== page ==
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ResourcesHuman Research EthicsChildren in Social Research: Do Higher Payments Encourage Participation in Riskier Studies? (Stephanie Taplin, et al | February 2019)

Australasian Human Research Ethics Consultancy Services Pty Ltd (AHRECS)

Children in Social Research: Do Higher Payments Encourage Participation in Riskier Studies? (Stephanie Taplin, et al | February 2019)

Published/Released on February 09, 2019 | Posted by Admin on February 18, 2019 / , , , , , , , ,
 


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Abstract

Full disclosure, columns on the advisory panel for this work, But this is a great paper with disciplinary application.

The MESSI (Managing Ethical Studies on Sensitive Issues) study used hypothetical scenarios, presented via a brief online survey, to explore whether payment amounts influenced Australian children and young people to participate in social research of different sensitivity. They were more likely to participate in the lower sensitivity study than in the higher at all payment levels (A$200 prize draw, no payment, $30, or $100). Offering payments to children and young people increased the likelihood that they would agree to participate in the studies and, in general, the higher the payments, the higher the likelihood of their participating. No evidence of undue influence was detected: payments can be used to increase the participation of children and young people in research without concerns of undue influence on their behavior in the face of relatively risky research. When considering the level of payment, however, the overriding consideration should be the level of risk to the children and young people.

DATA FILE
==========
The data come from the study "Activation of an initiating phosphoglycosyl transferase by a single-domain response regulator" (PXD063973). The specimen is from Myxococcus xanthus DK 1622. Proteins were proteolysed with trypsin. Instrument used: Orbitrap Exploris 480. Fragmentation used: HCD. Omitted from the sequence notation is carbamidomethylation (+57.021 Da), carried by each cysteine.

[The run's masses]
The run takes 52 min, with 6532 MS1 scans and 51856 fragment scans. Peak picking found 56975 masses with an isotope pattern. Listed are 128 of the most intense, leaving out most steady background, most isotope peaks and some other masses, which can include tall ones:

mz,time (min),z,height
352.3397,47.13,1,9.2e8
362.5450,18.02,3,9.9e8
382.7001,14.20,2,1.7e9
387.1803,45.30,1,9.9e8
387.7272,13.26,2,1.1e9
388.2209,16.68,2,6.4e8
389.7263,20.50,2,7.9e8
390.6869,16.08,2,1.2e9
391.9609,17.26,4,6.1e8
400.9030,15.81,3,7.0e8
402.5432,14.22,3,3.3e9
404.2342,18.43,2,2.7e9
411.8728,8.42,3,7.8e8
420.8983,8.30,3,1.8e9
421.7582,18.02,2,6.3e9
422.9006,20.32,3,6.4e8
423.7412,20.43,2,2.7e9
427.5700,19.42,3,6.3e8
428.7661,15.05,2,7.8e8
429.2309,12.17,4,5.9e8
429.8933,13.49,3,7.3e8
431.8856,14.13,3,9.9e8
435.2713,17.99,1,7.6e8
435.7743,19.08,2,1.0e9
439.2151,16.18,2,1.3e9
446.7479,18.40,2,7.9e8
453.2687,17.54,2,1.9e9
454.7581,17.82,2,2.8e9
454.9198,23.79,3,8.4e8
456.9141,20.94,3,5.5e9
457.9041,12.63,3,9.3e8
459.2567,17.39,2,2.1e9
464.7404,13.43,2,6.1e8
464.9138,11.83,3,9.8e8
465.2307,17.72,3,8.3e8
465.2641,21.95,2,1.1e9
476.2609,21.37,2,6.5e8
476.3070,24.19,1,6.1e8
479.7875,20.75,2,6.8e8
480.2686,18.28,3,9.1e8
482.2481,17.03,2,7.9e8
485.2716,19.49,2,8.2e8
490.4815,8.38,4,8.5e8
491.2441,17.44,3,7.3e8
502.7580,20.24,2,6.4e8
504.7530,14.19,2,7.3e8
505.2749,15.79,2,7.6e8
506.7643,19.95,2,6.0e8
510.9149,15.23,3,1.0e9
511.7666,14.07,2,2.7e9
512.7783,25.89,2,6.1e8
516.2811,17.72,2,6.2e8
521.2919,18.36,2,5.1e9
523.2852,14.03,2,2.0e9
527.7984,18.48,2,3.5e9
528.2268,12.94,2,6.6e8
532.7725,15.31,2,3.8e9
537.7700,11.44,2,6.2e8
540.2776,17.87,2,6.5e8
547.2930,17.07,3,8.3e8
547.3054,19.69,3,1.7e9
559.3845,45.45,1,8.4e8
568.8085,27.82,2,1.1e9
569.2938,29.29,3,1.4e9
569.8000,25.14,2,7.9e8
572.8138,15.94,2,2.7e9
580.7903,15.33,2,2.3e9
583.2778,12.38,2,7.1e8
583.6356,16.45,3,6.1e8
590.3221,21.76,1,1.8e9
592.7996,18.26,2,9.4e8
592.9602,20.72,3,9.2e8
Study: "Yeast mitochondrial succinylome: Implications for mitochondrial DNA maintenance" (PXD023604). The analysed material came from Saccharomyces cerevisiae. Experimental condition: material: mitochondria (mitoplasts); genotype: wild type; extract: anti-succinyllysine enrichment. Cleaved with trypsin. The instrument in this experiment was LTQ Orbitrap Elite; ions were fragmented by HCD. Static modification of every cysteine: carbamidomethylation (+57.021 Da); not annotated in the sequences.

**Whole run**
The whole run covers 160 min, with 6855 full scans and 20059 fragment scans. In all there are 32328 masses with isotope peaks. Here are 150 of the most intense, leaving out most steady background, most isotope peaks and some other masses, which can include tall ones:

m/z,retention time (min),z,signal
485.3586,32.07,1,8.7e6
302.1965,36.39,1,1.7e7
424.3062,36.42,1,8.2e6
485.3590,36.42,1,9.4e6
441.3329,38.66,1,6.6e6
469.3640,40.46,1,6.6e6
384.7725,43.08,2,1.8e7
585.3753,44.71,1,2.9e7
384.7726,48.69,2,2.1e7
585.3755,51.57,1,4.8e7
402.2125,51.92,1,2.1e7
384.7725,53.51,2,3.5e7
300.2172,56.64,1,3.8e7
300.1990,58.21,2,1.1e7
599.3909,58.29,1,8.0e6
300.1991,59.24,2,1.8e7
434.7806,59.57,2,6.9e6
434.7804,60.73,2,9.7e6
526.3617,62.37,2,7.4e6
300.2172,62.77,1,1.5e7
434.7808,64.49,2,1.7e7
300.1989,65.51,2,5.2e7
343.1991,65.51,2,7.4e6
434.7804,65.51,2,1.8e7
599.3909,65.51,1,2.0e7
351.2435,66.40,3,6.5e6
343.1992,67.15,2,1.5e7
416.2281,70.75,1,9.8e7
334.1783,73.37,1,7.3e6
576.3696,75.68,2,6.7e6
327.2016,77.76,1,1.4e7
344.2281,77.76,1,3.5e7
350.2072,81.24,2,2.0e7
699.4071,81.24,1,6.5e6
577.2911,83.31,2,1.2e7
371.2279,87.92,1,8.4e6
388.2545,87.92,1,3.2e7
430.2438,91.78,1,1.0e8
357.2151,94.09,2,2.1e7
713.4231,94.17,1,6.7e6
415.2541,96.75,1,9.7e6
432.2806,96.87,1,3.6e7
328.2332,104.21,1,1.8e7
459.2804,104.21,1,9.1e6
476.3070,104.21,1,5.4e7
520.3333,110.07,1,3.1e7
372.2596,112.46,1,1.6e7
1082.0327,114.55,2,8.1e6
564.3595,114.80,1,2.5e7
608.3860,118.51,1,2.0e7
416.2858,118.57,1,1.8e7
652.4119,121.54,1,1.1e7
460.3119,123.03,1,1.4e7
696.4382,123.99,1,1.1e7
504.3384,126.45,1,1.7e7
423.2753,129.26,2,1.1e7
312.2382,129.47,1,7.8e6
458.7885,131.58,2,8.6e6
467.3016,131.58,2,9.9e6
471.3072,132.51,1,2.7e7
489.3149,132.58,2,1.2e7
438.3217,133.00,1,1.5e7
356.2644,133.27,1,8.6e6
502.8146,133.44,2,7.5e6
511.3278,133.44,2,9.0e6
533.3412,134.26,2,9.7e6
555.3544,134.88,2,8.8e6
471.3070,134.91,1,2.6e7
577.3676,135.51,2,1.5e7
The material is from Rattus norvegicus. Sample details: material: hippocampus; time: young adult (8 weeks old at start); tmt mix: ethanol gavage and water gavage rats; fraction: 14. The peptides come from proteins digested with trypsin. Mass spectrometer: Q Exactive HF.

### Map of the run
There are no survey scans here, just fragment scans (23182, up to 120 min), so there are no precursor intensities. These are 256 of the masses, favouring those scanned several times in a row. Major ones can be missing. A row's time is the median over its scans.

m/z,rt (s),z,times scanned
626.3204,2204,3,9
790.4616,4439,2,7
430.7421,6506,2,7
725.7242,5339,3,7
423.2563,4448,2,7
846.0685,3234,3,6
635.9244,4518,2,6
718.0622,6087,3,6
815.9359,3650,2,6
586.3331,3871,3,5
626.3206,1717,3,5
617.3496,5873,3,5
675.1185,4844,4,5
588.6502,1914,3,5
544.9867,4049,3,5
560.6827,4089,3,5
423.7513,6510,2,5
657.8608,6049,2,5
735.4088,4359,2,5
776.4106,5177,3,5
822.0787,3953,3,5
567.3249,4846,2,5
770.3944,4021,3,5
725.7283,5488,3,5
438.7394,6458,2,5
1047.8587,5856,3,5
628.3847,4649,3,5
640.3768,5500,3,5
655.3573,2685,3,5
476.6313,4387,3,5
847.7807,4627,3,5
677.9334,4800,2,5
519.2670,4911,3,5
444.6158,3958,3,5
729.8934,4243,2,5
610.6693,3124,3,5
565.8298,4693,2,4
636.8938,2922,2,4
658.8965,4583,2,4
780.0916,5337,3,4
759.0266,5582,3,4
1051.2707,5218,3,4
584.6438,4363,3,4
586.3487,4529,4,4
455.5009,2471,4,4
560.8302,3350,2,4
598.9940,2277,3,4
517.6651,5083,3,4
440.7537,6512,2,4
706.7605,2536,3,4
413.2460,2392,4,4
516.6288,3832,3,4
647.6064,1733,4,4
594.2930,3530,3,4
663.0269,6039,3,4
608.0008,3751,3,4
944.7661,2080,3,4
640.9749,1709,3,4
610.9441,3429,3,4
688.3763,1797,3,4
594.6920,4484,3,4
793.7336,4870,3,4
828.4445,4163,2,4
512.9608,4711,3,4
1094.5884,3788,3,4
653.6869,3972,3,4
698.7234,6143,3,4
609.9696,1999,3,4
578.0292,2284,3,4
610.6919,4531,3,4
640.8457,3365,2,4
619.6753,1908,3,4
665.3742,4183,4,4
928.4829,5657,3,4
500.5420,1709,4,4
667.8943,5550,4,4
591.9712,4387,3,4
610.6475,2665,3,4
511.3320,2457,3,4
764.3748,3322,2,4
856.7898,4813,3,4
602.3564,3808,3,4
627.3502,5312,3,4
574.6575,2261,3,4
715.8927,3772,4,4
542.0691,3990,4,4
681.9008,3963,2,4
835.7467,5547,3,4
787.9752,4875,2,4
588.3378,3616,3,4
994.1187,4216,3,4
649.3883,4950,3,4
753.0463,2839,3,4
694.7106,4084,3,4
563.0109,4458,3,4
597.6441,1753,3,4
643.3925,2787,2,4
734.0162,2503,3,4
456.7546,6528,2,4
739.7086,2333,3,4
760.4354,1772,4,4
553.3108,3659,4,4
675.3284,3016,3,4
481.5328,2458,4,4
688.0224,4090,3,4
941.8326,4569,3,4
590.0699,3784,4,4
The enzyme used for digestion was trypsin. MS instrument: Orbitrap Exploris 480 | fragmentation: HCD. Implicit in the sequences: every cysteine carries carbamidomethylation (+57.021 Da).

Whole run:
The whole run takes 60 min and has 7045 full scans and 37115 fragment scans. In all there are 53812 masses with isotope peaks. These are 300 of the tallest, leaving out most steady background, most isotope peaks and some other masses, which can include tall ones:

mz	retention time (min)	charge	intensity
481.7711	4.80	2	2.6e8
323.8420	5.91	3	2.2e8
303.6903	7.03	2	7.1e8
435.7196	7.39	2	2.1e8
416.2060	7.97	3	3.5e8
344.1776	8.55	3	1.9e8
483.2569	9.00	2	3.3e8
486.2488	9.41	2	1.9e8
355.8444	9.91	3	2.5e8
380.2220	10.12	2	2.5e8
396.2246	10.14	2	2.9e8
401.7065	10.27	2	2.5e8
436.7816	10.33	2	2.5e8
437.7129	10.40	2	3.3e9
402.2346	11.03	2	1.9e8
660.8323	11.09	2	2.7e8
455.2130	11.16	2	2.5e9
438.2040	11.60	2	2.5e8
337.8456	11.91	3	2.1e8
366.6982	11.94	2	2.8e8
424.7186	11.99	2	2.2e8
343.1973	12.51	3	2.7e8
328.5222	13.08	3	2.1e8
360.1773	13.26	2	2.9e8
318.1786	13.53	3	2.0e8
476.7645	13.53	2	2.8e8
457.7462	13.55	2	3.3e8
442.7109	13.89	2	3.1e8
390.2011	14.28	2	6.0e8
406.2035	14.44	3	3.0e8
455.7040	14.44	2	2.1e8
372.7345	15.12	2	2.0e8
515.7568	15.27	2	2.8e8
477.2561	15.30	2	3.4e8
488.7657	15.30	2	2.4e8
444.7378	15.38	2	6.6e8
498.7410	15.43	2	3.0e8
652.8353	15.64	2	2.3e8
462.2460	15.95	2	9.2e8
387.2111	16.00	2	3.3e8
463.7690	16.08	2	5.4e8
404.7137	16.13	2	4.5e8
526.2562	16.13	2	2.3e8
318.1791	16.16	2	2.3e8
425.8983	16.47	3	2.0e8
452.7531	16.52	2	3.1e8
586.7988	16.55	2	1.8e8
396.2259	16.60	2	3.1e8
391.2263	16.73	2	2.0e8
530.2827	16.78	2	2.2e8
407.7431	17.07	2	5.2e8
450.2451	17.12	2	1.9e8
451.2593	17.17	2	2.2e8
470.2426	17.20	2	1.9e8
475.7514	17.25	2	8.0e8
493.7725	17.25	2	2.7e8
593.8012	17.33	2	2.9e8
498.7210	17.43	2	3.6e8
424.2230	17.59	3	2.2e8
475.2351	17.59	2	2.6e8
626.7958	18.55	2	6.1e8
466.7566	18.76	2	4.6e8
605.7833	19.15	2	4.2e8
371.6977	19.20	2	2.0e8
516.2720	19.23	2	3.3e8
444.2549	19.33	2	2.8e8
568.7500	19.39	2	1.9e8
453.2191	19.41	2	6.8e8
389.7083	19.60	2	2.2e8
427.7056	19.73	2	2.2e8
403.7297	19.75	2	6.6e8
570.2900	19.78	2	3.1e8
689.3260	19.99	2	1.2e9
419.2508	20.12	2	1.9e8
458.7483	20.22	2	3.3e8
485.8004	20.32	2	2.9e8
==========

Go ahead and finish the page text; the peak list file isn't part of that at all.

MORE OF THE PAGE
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Keywords
children and adolescent, pediatrics, justice, participant selection, inclusion, recruitment, payment for research participation, research ethics, risks, benefits, and burdens of research, beneficence and nonmaleficence, vignette studies, decision-making capacity, surrogate decision makers, parental consent, child assent, voluntariness, coercion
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Taplin, S., Chalmers, J., Hoban, B., McArthur, M., Moore, T. and Graham, A. (2019) Research Ethics Committees’ Oversight of Biomedical Research in South Africa: A Thematic Analysis of Ethical Issues Raised During Ethics Review of Non-Expedited Protocols. Journal of Empirical Research on Human Research Ethics.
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